Social Problems - Slavery in the Bible


The supreme social problem amongst men in past ages was slavery.  All are agreed that it was not only degrading for a man to become the sole property of his fellow, but it was also abnormal. Our souls revolt at the thought of human suffering involved in the slave trade, and are thankful that in our time it has all (well almost) but vanished. Only by payment of the ransom price could any slave be freed, so unless someone paid it for him, he was condemned to his thraldom until the day of his death.


Strange to our way of thinking is the fact that throughout the epistles no instructions were given for masters to free their bondmen, not even in cases where both were converted. Whatever was the ultimate outcome of the spread of the gospel, there was nothing in its message that would have started revolutions in society, nor was its primary aim to bring about social reform. "Let every man, wherein he is called, therein abide with God" (1 Corinthians 7:24) are Paul's words to the Corinthians.


While the spiritual relationship between the saved slave and his believing master, was as close as the bonds of love and grace could produce, yet the physical relationship between them remained unchanged. If ever there was an occasion when he might have pressed for the release of a bondman, it was in the case of Onesimus, but no such demands are to be found in our epistle (Philemon). 


Herein is another lesson for our learning. Those who imagine that the work of the evangelist or the missionary is to end the social miseries of this world, have not yet understood the scriptures. Conversion changed the hearts of men and did end the cruelties and hardships of bondage, but it left the respective positions of master and servant unaltered. Because the Christians heart is tender, he groans at the sight of miseries amongst men; it should be noted wherever the gospel has gone, slavery has eventually ceased, as through the unceasing labors of men like Mr. Wilberforce of fond memory.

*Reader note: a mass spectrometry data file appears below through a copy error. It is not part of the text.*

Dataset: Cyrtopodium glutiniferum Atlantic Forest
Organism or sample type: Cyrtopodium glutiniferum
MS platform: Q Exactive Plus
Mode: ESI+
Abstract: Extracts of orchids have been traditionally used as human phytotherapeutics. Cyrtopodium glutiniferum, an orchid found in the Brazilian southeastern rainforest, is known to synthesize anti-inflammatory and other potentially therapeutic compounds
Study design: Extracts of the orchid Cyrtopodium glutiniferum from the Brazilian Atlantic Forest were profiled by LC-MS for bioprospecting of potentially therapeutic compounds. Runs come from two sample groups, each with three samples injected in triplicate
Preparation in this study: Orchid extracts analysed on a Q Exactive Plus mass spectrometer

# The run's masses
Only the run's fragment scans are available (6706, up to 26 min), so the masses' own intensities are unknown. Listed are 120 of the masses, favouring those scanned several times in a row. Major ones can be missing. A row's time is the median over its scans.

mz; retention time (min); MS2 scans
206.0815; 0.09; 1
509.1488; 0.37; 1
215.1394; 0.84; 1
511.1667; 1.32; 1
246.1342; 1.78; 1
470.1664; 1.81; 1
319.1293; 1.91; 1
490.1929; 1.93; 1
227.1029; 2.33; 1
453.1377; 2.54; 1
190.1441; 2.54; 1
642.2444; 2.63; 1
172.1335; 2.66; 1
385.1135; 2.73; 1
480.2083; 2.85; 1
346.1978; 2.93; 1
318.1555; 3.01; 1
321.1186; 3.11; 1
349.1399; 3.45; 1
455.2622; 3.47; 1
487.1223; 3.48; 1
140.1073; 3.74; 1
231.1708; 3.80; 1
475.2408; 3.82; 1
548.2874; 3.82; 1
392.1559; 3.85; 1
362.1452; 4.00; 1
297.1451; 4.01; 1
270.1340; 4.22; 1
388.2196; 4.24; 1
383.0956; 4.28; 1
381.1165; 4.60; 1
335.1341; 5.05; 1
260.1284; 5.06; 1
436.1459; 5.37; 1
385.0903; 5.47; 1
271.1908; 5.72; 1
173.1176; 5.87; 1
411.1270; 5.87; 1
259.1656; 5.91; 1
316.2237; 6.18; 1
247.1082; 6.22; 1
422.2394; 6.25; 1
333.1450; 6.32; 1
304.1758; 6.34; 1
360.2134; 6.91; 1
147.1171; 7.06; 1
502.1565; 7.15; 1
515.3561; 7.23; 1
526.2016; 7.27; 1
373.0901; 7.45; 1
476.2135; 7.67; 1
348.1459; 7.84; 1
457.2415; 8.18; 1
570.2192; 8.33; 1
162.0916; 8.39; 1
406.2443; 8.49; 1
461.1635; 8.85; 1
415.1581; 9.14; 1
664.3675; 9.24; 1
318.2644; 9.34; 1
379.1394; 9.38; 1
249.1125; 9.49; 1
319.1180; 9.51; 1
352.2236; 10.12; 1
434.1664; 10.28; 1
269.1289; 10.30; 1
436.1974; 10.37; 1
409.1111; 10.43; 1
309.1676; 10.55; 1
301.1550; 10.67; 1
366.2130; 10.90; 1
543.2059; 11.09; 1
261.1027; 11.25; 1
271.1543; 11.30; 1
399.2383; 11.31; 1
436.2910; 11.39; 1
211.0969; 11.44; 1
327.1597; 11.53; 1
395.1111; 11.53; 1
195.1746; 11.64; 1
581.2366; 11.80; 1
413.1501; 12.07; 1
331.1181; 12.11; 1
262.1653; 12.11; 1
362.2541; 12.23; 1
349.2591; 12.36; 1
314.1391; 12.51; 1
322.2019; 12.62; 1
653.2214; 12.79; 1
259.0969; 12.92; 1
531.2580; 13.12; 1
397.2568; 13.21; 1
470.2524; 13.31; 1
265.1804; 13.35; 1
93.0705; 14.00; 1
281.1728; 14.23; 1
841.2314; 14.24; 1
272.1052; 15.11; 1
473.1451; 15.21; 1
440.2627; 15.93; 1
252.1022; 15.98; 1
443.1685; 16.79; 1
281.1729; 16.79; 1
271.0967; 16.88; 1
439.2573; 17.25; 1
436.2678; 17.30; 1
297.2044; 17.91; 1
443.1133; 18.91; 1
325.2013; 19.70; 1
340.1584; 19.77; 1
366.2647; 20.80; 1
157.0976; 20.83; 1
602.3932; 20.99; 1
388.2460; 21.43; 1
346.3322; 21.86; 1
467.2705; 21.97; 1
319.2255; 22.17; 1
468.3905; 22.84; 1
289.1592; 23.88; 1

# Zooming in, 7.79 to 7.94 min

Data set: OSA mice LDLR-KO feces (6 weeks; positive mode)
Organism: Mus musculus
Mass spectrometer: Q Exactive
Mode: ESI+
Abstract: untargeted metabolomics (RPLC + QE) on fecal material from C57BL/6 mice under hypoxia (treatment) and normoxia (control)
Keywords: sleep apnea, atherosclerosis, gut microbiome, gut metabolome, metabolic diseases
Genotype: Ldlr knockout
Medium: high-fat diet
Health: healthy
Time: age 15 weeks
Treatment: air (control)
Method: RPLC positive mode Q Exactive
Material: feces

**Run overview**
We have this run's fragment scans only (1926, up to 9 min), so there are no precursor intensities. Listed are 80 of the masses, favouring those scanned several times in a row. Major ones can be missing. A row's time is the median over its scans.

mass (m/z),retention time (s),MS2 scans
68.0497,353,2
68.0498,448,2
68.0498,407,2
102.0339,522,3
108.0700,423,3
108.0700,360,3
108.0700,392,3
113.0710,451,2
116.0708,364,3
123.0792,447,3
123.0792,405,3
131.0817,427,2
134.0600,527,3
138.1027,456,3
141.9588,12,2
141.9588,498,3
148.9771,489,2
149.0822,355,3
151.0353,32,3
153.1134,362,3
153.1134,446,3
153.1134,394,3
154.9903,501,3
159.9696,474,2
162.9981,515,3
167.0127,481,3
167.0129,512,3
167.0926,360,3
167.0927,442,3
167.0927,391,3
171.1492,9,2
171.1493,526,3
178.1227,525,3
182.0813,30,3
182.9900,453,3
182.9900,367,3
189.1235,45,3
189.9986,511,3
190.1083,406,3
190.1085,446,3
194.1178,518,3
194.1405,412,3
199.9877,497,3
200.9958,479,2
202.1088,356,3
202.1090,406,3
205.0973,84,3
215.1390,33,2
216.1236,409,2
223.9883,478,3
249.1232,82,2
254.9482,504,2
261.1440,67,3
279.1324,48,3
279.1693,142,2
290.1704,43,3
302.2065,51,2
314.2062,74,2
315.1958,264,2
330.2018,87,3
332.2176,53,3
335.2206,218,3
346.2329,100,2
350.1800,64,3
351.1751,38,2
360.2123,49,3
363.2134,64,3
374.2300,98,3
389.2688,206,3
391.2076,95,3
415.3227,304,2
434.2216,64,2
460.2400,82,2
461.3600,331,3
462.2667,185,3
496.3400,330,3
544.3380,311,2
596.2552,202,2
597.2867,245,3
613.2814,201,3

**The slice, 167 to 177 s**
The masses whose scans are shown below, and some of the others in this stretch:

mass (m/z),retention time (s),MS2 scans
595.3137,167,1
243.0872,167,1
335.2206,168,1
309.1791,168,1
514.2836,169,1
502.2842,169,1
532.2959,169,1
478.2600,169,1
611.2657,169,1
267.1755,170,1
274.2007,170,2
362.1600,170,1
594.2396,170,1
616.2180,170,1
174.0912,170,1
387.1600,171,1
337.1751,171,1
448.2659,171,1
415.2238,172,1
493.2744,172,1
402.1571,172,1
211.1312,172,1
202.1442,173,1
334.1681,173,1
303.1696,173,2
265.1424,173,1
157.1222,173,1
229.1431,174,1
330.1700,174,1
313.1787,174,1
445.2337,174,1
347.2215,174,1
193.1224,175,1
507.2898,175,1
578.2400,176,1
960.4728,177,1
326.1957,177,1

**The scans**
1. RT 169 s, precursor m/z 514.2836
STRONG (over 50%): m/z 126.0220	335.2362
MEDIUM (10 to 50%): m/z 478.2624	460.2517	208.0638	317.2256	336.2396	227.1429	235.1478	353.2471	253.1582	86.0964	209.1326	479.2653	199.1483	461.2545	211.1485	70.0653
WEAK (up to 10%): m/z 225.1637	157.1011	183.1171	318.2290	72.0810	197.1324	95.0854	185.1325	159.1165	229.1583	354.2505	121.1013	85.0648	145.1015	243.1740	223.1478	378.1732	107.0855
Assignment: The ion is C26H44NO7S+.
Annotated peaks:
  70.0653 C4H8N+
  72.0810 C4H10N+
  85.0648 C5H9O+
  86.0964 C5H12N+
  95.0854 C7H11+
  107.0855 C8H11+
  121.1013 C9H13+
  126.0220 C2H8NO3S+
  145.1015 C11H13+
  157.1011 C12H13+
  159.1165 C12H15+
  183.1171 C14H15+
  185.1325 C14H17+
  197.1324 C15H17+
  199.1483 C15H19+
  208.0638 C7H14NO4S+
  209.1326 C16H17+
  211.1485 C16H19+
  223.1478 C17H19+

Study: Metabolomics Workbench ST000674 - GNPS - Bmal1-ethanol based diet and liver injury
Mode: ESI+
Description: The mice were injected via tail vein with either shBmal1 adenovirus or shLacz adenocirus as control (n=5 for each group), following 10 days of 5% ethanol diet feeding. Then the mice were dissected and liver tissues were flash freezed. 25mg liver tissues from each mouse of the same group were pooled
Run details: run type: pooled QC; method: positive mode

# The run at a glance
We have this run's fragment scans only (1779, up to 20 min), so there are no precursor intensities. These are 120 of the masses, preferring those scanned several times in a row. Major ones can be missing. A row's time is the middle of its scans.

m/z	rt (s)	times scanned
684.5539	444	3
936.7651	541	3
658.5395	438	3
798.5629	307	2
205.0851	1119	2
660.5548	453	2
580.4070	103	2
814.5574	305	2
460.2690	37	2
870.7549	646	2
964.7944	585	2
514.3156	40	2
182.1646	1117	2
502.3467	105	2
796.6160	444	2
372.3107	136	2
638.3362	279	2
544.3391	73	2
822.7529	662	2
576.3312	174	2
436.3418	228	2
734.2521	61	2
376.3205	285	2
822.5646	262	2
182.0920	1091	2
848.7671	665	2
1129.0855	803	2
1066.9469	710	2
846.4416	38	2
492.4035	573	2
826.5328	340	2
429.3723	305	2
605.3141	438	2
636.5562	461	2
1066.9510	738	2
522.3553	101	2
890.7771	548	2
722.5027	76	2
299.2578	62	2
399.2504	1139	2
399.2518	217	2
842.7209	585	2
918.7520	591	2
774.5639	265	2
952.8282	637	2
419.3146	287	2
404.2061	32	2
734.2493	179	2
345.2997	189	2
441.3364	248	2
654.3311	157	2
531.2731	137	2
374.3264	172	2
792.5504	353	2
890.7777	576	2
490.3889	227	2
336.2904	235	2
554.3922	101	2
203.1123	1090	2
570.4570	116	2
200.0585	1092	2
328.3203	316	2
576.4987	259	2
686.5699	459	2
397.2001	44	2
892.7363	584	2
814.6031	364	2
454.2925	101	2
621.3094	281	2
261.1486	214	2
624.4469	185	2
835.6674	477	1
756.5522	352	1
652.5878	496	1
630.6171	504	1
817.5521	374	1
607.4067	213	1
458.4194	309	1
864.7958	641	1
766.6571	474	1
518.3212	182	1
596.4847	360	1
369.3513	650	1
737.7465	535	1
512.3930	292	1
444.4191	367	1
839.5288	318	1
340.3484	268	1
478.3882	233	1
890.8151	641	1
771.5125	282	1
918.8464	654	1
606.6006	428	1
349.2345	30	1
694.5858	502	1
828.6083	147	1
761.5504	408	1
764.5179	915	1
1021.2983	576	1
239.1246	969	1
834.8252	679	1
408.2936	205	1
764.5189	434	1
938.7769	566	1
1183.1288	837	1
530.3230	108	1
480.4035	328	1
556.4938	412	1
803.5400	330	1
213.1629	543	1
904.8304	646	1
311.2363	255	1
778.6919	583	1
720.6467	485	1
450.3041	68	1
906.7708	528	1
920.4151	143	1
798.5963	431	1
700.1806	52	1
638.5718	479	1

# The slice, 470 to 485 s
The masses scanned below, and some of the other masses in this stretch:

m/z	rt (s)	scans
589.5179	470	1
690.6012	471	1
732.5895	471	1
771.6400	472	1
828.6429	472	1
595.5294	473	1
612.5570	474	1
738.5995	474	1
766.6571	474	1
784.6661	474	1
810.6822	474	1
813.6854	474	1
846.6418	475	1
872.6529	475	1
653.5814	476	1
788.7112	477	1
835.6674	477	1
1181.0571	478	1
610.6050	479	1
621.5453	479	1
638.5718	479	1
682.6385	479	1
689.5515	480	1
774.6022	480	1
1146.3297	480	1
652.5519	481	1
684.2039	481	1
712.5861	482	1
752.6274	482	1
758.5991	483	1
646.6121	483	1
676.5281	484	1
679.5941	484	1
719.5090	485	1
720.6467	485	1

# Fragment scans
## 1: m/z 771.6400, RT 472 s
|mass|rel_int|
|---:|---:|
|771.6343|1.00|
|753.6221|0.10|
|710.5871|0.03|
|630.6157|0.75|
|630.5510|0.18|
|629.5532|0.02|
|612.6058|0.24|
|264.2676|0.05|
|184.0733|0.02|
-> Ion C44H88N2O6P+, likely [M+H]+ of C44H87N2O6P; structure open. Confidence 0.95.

A Danger: There is ever the ever present danger of becoming so swamped in world reformation that the Christian worker gets bogged down in societal reformation, and thereby misses his true calling to spread the gospel and through it to meet the supreme need of humanity.   from A.McShane's commentary on Philemon (WTBT-Ritchie).


Another has said: "I cannot do every good that is needed for every person that I meet - it is impossible. I shall endeavor therefore, to do the highest good possible toward each person, which is proclaiming the gospel of Christ to him for his eternal blessing."




In the Greek New Testament doulos appears over 120 times and always means, without exception “slave.” The English translations consistently translate in error with a far weaker term “servant” or even "bondservant." The difference between the slave and servant may seem minor, but in reality the mistranslation of doulos and refusal to translate it as "slave" obscures important truths about sin, salvation, and the believer’s position in Christ. Servants are hired; slaves are owned. A servant may have a private life apart from his hired work, but a slave’s entire life and identity are absorbed in the master's ownership with no rights, no real freedom. The slave lives to please his master in all things - nothing else. And this term is used of believers.......doulos....slave.   (See John MacArthur's book Slave)